Having established herself as one of the world’s few Arctic Circle feature film producers, setting up shop in Tromsø, Norway, former Mer Films production executive Elisa Fernanda Pirir is launching her own production company, Star, backing productions from Morocco’s Nabil Ayuch and Colombia’s Juan. Carlos Arango, among others, he also developed his first title by Sami Pratibha.
Born in Guatemala, Piri stars alongside Christine Ann Scaret in the award-winning film “Villagers and Vagabonds” (2020), co-produced “Aswang” (2019) and is set to premiere in “Not That Kind of Guy” (2022).
Born in Guatemala but moved to northern Norway in 2007, Pirir Mer joined the film, Jorunn Myklebust Syversen’s “Disco”, Eskil Vogt’s “The Innocents” and Ole Giæver’s “Ellos eatnu – Let the River Flow”. Behind was the company, which plays in the Nordic competition. This year’s Gothenburg Film Festival. Mer also co-produced Jonas Poeh Rasmussen’s Oscar-nominated documentary “Flea.”
In Mer Films, where Piri led non-European co-productions, TV and its talent shows, he reached out to his native Latin America, co-producing Cirro Guerra and Cristina Gallego’s directorial Fortnite hit “Birds of Passage” and co-producing Laura Mora’s San Sebastián. and Zurich’s top prize-winner “Kings of the World” and Emiliza’s Scarnulite doc feature “Burial,” which played Vision du Real and Hot Dogs.
Star seems set to continue this bold line in international co-productions. Star’s First Slate:
Staer is co-producing “Touda,” a feature film by Ayuch (“Ali Zaoua,” “Horses of God,” “Casablanca Beats”), the leading Moroccan filmmaker, set at his Casablanca production house, Ali ‘N Productions.
Bringing to the table Ayuch’s keen sense of power dynamics and love and frustration for her homeland, it introduces 35-year-old Touda, a Sheikh traditional singer performing in dingy bars while struggling to raise her deaf-mute son. As a 2022 Sørfond jury noted, awarding the film a grant, Touda’s voice is heard and appreciated, but not respected.
‘Where the River Begins’
Lead produced by Paula Pérez Nieto at Colombia’s Inerica Films, “Where the River Begins” is a jungle-set relationship drama and weighs in between an Mbera woman and a young white gang member. This marks the third feature from Colombian auteur Arango, director of Cannes’ 2012 Un Certain Regard title “La Playa DC” and the multi-awarded “X500.”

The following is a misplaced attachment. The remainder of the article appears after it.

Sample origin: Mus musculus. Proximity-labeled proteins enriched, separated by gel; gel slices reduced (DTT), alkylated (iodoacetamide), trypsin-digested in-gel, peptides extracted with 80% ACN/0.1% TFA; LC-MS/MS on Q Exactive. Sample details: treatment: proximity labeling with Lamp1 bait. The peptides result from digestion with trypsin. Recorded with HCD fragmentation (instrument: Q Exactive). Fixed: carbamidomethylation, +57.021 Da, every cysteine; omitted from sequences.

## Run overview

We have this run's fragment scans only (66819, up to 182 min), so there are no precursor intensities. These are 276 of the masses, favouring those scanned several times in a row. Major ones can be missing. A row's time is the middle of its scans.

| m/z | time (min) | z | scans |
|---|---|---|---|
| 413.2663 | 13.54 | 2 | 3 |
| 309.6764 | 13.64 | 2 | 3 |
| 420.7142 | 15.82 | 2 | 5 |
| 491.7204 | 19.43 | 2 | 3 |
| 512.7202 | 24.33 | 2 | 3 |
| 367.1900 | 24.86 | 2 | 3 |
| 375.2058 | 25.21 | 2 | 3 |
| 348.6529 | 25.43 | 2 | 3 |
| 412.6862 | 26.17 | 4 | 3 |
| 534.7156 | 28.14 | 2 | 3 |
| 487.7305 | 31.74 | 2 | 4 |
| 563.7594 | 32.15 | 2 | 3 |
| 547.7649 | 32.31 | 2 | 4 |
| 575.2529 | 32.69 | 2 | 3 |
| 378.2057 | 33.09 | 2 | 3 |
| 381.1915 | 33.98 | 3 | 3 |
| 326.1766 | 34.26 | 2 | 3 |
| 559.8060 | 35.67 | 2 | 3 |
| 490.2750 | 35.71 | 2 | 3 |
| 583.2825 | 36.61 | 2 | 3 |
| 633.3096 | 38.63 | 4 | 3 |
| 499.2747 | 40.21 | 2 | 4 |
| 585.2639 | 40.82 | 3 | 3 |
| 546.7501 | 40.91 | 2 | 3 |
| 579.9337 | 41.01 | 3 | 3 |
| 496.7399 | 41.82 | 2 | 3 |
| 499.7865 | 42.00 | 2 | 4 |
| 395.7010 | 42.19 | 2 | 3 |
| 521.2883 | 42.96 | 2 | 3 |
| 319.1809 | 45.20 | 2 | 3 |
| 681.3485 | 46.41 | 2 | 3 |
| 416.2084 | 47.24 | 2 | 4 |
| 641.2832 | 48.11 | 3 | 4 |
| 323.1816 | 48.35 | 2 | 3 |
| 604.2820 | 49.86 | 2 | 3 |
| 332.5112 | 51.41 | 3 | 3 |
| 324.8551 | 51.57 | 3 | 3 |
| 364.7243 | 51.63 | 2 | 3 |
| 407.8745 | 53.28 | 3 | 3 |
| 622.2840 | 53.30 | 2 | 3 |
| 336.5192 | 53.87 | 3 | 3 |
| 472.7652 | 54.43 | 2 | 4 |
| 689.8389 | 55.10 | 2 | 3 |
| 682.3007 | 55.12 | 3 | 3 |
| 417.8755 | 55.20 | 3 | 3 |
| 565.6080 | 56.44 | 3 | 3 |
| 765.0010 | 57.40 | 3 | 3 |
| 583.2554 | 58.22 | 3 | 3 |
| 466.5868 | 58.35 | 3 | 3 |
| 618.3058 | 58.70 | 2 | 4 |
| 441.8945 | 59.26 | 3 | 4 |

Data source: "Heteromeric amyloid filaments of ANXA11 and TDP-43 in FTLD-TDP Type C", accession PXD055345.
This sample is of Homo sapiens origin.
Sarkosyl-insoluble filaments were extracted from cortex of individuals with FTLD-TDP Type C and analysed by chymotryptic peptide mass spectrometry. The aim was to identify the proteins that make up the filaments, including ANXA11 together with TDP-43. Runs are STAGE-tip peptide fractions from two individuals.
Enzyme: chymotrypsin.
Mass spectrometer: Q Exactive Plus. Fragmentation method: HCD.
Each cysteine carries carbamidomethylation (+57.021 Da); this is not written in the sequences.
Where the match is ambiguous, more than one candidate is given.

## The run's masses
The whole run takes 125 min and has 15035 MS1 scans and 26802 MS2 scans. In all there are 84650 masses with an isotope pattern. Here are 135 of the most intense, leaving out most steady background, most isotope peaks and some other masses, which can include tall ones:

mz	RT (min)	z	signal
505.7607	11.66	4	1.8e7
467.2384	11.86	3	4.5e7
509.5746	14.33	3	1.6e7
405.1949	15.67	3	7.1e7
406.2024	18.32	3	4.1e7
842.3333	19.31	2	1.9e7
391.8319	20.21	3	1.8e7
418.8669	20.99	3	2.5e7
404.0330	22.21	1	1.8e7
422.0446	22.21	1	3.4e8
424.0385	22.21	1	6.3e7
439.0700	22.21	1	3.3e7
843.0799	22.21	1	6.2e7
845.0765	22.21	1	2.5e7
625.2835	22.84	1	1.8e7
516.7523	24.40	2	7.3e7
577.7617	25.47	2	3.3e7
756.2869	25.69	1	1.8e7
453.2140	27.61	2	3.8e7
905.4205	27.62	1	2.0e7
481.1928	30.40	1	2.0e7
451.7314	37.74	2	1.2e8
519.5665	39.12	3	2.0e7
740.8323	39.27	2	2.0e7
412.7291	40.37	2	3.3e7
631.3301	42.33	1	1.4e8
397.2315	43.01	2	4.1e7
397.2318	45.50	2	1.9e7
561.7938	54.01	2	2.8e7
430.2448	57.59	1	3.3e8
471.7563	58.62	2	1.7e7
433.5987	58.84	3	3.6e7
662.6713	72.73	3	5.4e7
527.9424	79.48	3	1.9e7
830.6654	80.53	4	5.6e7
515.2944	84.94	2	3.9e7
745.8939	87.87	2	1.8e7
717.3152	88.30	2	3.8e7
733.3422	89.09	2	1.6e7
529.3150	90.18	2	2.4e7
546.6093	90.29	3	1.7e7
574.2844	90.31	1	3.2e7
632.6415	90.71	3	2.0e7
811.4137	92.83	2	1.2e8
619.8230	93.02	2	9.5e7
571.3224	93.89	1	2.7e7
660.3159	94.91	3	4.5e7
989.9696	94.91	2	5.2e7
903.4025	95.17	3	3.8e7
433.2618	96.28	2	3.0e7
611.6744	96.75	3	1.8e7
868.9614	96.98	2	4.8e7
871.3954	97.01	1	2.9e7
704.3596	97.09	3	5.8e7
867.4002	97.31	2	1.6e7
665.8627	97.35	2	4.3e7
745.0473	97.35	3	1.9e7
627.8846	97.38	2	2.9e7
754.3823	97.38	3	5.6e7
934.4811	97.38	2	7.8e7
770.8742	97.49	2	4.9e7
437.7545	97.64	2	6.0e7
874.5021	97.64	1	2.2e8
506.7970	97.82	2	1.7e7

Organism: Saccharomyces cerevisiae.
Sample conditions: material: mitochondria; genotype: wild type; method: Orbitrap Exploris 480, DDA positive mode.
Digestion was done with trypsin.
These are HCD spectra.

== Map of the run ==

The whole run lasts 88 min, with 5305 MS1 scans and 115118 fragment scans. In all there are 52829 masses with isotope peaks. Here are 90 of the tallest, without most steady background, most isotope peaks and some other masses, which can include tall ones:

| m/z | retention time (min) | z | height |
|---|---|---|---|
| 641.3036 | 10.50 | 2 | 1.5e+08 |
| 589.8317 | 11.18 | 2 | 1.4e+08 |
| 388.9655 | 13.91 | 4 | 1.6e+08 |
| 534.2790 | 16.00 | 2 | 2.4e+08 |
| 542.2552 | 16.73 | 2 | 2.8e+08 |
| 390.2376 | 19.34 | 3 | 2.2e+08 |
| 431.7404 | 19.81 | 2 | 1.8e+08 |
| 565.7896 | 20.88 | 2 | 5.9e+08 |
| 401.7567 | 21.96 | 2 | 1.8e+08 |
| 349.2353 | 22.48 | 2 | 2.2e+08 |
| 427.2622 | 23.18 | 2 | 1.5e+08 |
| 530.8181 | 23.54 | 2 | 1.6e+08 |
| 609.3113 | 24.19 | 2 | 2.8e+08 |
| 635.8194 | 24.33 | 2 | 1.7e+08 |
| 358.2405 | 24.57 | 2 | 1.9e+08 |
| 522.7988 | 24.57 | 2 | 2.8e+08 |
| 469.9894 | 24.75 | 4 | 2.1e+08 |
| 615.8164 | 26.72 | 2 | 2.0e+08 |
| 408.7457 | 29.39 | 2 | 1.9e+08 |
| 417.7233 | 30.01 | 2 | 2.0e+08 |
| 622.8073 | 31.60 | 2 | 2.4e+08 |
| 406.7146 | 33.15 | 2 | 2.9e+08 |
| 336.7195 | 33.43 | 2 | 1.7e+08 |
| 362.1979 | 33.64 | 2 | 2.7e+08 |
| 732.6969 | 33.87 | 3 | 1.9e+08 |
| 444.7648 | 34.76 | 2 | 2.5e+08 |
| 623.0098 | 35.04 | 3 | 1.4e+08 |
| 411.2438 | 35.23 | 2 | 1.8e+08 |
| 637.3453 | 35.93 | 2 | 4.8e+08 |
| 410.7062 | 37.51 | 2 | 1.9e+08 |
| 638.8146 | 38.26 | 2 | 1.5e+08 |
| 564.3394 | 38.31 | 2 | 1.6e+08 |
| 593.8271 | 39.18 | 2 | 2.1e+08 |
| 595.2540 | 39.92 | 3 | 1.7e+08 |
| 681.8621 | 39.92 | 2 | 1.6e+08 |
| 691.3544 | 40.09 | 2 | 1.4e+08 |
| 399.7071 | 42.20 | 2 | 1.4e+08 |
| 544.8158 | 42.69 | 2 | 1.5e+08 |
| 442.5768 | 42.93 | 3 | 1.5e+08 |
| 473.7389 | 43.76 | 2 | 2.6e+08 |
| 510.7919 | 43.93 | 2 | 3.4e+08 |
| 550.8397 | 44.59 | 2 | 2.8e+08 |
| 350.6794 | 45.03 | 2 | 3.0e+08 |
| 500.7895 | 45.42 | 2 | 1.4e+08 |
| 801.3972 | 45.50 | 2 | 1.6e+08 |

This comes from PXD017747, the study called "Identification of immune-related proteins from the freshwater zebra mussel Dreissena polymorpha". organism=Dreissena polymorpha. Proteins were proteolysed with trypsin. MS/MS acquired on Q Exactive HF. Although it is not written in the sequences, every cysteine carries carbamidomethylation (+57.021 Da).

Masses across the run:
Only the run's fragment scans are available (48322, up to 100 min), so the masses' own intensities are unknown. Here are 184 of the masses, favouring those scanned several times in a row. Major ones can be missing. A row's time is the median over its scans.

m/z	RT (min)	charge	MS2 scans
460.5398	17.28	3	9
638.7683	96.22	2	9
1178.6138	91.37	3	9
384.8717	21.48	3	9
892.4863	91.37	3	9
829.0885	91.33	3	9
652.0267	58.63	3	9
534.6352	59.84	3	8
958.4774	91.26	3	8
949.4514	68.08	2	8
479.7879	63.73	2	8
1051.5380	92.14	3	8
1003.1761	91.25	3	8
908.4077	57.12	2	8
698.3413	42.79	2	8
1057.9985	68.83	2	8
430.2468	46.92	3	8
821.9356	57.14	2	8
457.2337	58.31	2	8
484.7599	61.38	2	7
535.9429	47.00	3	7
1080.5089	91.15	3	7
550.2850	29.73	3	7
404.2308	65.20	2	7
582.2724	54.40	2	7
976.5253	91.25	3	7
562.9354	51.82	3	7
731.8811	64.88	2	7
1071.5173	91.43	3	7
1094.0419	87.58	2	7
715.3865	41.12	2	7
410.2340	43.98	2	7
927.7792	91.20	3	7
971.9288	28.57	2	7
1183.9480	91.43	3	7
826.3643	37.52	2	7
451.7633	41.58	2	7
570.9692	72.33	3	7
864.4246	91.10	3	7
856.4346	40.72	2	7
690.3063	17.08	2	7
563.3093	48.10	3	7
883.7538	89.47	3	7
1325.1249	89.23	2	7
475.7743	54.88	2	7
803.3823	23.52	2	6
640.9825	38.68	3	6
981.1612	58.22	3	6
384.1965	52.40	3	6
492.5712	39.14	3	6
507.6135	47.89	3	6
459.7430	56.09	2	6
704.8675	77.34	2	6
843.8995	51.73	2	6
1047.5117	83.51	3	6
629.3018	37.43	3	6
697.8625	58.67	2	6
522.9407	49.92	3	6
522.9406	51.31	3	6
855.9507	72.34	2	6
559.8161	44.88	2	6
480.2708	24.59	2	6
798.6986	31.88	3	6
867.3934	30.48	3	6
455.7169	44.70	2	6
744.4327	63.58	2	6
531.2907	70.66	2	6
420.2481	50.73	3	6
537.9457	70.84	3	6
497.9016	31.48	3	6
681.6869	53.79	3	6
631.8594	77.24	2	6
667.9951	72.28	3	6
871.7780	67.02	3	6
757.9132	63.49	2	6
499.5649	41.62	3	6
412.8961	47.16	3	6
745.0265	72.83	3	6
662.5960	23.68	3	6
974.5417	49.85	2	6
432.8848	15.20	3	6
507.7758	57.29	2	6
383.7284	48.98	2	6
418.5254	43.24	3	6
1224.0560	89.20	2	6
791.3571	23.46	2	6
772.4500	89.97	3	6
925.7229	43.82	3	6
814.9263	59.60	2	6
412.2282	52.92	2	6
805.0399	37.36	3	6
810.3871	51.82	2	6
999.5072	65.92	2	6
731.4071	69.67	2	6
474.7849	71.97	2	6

‘Call from Moscow’
A first-up on the slate of titles, it had its world premiere at the Berlinale Forum in February. Featuring the debut feature of Cuban Luis Alejandro Yero, the doc introduces four young Cubans, currently dozing in a Moscow prefab housing estate, designed as a refugee transit stop. As Russia invades Ukraine, their phone calls show how their views change radically.
‘The nights still smell of gunpowder’
Produced by Mozambique’s 16mm Films, France’s Ida Ida, Germany’s Casque Films, Portugal’s Duplessena and Starr, the film sees director Inadelso Cosa return to his home village where residents are still haunted by memories of Mozambique’s bloody civil war. The film is supported by IDFA’s Bertha Fund, HotDocs Blue Ice and Marrakech Festival’s Atlas Workshops.
A Sami film driver
At one and the same time, Starr continues to be one of the drivers of the local Sami film industry. “We plan to be the first feature production house to actually be based here, especially focusing on domestic films and international co-productions,” Pirir said. diversity.
In the film Mer, Pirir created the short “Sami Boy” from Elle Sofe Sara. She is now producing the Sami filmmaker’s social issue musical “Aru,” Norway’s first feature directed by an indigenous female director, Pirir said.
“Arru” is also executive produced by Jim Stark, the producer of Jim Jarmusch classics such as “Down by Law” and “Night on Earth” and later “Roma” producer Nico Celis’ partner at Mexico-based Pimienta Films, Tatiana Huejo’s “Prayer for Steal.”
“Where The River Begins,” like Toudo, received a 2022 grant from Sørfond, which was established in 2011 by Stiftelsen Festivalkontoret and the Norwegian Film Institute to support films from developing countries. Movies made from Tromsø, however, can also tap funding from regional sources, Pirir noted.
“There are currently no new companies [Norway’s] The Arctic is what makes the films of the future,” he said. “We need more and more companies to come. [Sami films] Very interesting movie. We can make a lot of Arctic movies here. This is a part of Norway that is unexplored. It’s going to be amazing in a few years,” enthuses Pirir.
Piri will also continue to work with New Scandinavia voices, citing Marte Vold (“Out of Nature”), Anders Emblem (“A Human Position”), Sarah, Linda Bornen (“Never Look Back”) and Dalia Huera Cano. (“Carne que recuerda”).
“Stær” means starling in Norwegian, Pirir points out. The birds “come together to support and protect each other as they fly from Scandinavia to southern Europe and back. Together they stay strong and reach their destination after a long and demanding journey,” he said.
It’s “the inspiration and the heart of Steyer,” he adds — and a metaphor for a company that, rooted in its Arctic home, looks to make a virtue out of a growing industry need: international co-production.